Playing with diagram graphs can be surprisingly fun. Recently I’ve tried to find a good graph-making program, and I tried, amongst others, Dia. Too bad it enraged me with the only thing I, a completely linux-illiterate layperson, furiously hate about Gnome, which is the astronomically horrible way Gnome design philosophy handles application language, including not letting the user change the fucking language of the application by themselves. Jesus fucking christ I get flashbacks to all my previous former-related rage-attacks. Gimp, Inkscape and Dia, I am fucking looking at you. Through a scope, if you catch my fucking drift. REPENT YOU FUCKING SINNERS.
Dia aside, yEd is a really fucking neat graph-making program – with node-arrangement algorithms!! I can’t even ____ how awesome this is.
After finding this, I’ve been mainly using it as a mind-mapping and story-design tool, something it’s of-course-not meant, but seeing as how dozens of story-related things, especially in the VN world, are commonly presented in graph form, it seems somehow right. What I’ve been working on is the story for the Three and One Hearts VN project, so character-relationship tables (and rosters), story-line branching structure, family trees etc. etc. It seems to be working quite well, especially with the story-line structure work. Basically I’m following a pretty common story-design trick, where you write down scene ideas onto stick-it notes and arrange them around. Except this time, I have to also have branching story-lines. It’s somewhat fun. Some idea of what it looks like, smallified to obscure spoilers (obviously):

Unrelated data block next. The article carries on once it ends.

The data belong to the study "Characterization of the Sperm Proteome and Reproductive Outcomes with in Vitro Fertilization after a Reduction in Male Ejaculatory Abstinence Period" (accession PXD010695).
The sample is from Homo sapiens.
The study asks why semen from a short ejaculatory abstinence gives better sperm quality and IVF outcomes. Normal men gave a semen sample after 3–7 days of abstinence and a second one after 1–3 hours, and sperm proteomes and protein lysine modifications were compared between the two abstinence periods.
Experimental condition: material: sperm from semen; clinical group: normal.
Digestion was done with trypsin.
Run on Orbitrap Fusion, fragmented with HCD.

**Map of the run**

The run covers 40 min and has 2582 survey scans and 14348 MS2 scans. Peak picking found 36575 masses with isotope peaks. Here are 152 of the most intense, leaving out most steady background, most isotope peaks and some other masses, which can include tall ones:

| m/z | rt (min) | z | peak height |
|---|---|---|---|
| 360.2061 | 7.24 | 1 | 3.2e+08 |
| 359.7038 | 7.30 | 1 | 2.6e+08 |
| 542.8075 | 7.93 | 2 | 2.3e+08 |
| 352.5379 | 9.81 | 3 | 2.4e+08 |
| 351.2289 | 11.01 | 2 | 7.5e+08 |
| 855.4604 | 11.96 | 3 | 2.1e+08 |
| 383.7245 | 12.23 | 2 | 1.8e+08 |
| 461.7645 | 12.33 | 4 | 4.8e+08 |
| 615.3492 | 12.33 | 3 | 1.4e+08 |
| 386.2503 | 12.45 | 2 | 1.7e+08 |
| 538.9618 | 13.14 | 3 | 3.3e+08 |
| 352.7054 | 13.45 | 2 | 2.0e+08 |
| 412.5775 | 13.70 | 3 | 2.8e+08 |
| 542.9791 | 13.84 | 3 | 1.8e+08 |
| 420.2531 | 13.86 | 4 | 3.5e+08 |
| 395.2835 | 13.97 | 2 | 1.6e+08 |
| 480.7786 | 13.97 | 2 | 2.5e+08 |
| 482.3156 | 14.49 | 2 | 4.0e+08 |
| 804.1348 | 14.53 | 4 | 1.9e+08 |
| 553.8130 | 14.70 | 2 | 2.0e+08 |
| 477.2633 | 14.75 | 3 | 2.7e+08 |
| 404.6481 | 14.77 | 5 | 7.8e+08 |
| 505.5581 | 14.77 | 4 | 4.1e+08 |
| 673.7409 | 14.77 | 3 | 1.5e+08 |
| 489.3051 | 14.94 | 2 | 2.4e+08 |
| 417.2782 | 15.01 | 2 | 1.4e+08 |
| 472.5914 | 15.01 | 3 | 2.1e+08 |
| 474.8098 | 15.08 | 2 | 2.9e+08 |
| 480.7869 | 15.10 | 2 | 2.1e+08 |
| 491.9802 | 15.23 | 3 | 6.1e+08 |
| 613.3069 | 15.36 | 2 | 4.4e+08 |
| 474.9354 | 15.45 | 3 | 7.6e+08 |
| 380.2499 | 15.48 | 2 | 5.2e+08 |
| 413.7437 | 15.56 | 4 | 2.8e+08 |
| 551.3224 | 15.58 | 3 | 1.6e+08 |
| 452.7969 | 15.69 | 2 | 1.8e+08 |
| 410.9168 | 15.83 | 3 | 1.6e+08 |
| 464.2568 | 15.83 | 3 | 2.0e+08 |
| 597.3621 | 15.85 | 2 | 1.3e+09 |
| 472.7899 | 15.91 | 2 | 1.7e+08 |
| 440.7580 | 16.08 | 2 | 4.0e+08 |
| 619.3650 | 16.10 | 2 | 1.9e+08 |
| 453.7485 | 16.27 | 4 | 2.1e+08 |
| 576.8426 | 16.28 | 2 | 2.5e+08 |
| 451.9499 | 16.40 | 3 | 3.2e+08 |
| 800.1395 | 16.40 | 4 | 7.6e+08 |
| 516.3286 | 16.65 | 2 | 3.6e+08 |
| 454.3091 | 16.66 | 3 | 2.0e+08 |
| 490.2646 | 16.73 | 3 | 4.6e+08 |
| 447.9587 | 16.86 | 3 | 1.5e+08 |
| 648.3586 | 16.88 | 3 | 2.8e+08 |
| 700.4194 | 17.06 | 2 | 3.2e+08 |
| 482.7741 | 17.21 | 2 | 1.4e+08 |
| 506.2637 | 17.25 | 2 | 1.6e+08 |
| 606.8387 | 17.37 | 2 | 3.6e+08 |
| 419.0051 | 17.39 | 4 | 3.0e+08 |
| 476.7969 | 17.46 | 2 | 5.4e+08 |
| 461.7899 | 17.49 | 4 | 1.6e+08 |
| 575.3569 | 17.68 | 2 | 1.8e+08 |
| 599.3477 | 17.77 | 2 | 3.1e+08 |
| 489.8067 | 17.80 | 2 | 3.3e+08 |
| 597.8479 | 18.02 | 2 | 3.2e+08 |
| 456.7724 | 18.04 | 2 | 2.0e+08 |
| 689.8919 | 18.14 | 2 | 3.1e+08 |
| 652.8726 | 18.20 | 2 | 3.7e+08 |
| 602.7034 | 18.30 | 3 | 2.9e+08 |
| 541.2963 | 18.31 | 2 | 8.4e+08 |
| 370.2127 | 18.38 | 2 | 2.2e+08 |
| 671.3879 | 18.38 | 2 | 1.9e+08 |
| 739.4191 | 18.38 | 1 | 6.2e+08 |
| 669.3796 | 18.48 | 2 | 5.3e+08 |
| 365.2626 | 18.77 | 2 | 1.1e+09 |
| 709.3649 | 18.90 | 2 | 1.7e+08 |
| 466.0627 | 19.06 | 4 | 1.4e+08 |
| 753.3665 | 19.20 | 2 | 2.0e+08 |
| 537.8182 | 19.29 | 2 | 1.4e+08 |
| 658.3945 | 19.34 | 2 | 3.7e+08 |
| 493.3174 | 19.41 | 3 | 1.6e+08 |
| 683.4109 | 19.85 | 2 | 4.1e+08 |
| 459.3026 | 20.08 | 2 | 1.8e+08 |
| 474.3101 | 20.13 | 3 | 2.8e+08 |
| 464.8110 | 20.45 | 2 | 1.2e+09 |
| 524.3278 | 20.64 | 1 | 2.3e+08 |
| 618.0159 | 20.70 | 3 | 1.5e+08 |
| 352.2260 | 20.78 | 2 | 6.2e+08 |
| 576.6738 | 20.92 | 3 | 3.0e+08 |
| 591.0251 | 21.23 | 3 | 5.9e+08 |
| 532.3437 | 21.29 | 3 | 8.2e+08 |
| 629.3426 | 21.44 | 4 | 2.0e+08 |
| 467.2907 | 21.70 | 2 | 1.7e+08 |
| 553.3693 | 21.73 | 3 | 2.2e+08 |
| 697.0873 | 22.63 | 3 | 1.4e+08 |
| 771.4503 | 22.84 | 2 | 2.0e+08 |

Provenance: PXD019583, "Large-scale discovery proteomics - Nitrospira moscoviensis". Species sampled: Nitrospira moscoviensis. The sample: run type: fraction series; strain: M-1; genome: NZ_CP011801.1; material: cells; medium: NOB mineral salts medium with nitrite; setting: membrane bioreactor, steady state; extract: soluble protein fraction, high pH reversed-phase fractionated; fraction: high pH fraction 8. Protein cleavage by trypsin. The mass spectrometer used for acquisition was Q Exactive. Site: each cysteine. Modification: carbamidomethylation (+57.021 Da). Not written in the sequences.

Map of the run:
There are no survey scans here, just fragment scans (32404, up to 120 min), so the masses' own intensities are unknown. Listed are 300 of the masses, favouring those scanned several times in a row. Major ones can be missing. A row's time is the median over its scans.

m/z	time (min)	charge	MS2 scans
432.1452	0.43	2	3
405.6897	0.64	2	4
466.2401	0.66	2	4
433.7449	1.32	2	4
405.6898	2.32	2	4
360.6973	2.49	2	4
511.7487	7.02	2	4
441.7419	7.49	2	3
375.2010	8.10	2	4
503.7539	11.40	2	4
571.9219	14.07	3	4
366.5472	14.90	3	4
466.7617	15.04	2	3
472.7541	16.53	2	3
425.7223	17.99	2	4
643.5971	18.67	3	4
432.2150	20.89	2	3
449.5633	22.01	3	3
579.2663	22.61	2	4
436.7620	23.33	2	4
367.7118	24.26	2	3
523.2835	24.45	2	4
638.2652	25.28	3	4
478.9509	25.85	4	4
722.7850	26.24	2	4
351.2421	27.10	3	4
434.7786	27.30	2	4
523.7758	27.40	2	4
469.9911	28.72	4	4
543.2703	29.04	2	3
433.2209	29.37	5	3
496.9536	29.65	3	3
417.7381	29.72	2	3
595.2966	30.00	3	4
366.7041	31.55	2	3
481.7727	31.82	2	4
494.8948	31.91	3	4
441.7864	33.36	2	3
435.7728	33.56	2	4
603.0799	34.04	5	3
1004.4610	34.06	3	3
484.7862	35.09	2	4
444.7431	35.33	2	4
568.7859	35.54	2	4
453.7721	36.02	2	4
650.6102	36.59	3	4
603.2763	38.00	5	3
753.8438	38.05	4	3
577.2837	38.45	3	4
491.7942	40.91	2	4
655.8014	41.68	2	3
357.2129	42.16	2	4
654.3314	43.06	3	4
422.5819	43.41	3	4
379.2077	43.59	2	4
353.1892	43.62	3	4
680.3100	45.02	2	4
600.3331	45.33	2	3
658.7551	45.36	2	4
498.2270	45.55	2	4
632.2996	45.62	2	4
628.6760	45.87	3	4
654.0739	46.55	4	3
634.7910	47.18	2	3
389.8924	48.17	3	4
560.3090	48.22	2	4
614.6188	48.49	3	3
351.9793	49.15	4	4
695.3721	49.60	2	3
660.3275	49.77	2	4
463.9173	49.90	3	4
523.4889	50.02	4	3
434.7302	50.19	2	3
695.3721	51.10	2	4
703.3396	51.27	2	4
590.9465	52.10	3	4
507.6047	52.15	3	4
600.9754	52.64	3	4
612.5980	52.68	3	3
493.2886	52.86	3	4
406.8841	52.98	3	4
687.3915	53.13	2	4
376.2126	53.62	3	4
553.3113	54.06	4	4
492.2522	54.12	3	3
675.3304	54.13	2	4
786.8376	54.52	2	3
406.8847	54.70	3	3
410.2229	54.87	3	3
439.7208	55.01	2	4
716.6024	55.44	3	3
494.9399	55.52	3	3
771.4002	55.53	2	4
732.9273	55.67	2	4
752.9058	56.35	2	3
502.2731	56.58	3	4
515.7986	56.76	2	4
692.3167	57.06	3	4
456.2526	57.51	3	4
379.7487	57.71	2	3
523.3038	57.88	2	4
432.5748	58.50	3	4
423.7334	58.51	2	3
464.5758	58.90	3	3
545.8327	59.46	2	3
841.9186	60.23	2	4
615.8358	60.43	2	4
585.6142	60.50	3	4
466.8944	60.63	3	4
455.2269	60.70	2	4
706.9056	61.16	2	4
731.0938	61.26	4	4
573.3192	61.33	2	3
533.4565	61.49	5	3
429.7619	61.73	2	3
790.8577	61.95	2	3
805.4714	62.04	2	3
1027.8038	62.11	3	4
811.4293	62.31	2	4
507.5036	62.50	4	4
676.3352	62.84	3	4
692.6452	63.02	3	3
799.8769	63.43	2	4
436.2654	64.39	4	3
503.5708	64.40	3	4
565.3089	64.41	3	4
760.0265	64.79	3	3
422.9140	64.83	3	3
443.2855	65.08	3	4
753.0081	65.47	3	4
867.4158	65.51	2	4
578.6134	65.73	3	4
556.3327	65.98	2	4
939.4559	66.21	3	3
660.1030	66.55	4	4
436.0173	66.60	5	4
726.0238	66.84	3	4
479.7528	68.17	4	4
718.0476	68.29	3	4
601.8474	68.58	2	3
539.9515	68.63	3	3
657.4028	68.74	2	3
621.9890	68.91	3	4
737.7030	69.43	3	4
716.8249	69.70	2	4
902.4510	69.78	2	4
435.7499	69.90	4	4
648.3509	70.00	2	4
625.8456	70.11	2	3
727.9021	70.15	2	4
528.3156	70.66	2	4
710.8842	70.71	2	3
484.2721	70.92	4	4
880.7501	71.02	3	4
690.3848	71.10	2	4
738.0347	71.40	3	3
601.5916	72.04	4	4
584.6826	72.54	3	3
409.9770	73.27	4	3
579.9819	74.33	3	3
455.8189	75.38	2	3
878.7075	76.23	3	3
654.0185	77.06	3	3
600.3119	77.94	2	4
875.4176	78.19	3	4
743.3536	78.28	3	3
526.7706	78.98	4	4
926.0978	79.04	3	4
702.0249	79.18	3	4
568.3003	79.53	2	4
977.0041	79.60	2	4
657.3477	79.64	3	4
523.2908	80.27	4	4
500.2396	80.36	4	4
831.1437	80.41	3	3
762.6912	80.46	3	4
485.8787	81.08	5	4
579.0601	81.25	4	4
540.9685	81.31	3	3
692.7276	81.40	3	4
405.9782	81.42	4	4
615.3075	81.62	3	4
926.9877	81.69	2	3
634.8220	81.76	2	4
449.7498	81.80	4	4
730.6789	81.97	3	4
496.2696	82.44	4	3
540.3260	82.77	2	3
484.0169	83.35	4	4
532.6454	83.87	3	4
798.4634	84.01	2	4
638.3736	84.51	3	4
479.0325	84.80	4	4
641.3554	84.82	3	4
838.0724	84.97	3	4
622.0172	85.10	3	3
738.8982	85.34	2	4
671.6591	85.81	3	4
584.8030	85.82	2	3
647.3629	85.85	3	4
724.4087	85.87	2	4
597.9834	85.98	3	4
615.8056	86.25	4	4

Repetition in the Finnish morphosemantic script
Because the nature of the script makes it extremely transparent that a certain morpheme is being used, and because, by the nature of the script, the repetition of glyphs is less common than in an phonemical script, it looks dorky when you transcribe Finnish literally, and end up reduplicating the whole suffix paradigm of a word because Finnish noun-phrases have suffix concord. The simplest way to make it seem less repetitive is to use a sign that means “yes this is the same as the stuff in the last word”. It will probably be a simple J-shape that goes under-line beneath the modified glyph, like the plural glyph. Thus, a text might be transcribed like this: “surkeista lehmistä tuli maittavia purilaisia” > SURK+EA+PLURAL+TRANSLATIVE LEHMÄ+REPETITION TULLA+PAST MAITTA+VA+PLURAL+PARTITIVE PURILAINEN+REPETITION, ‘the crappy cows became tasty burgers’.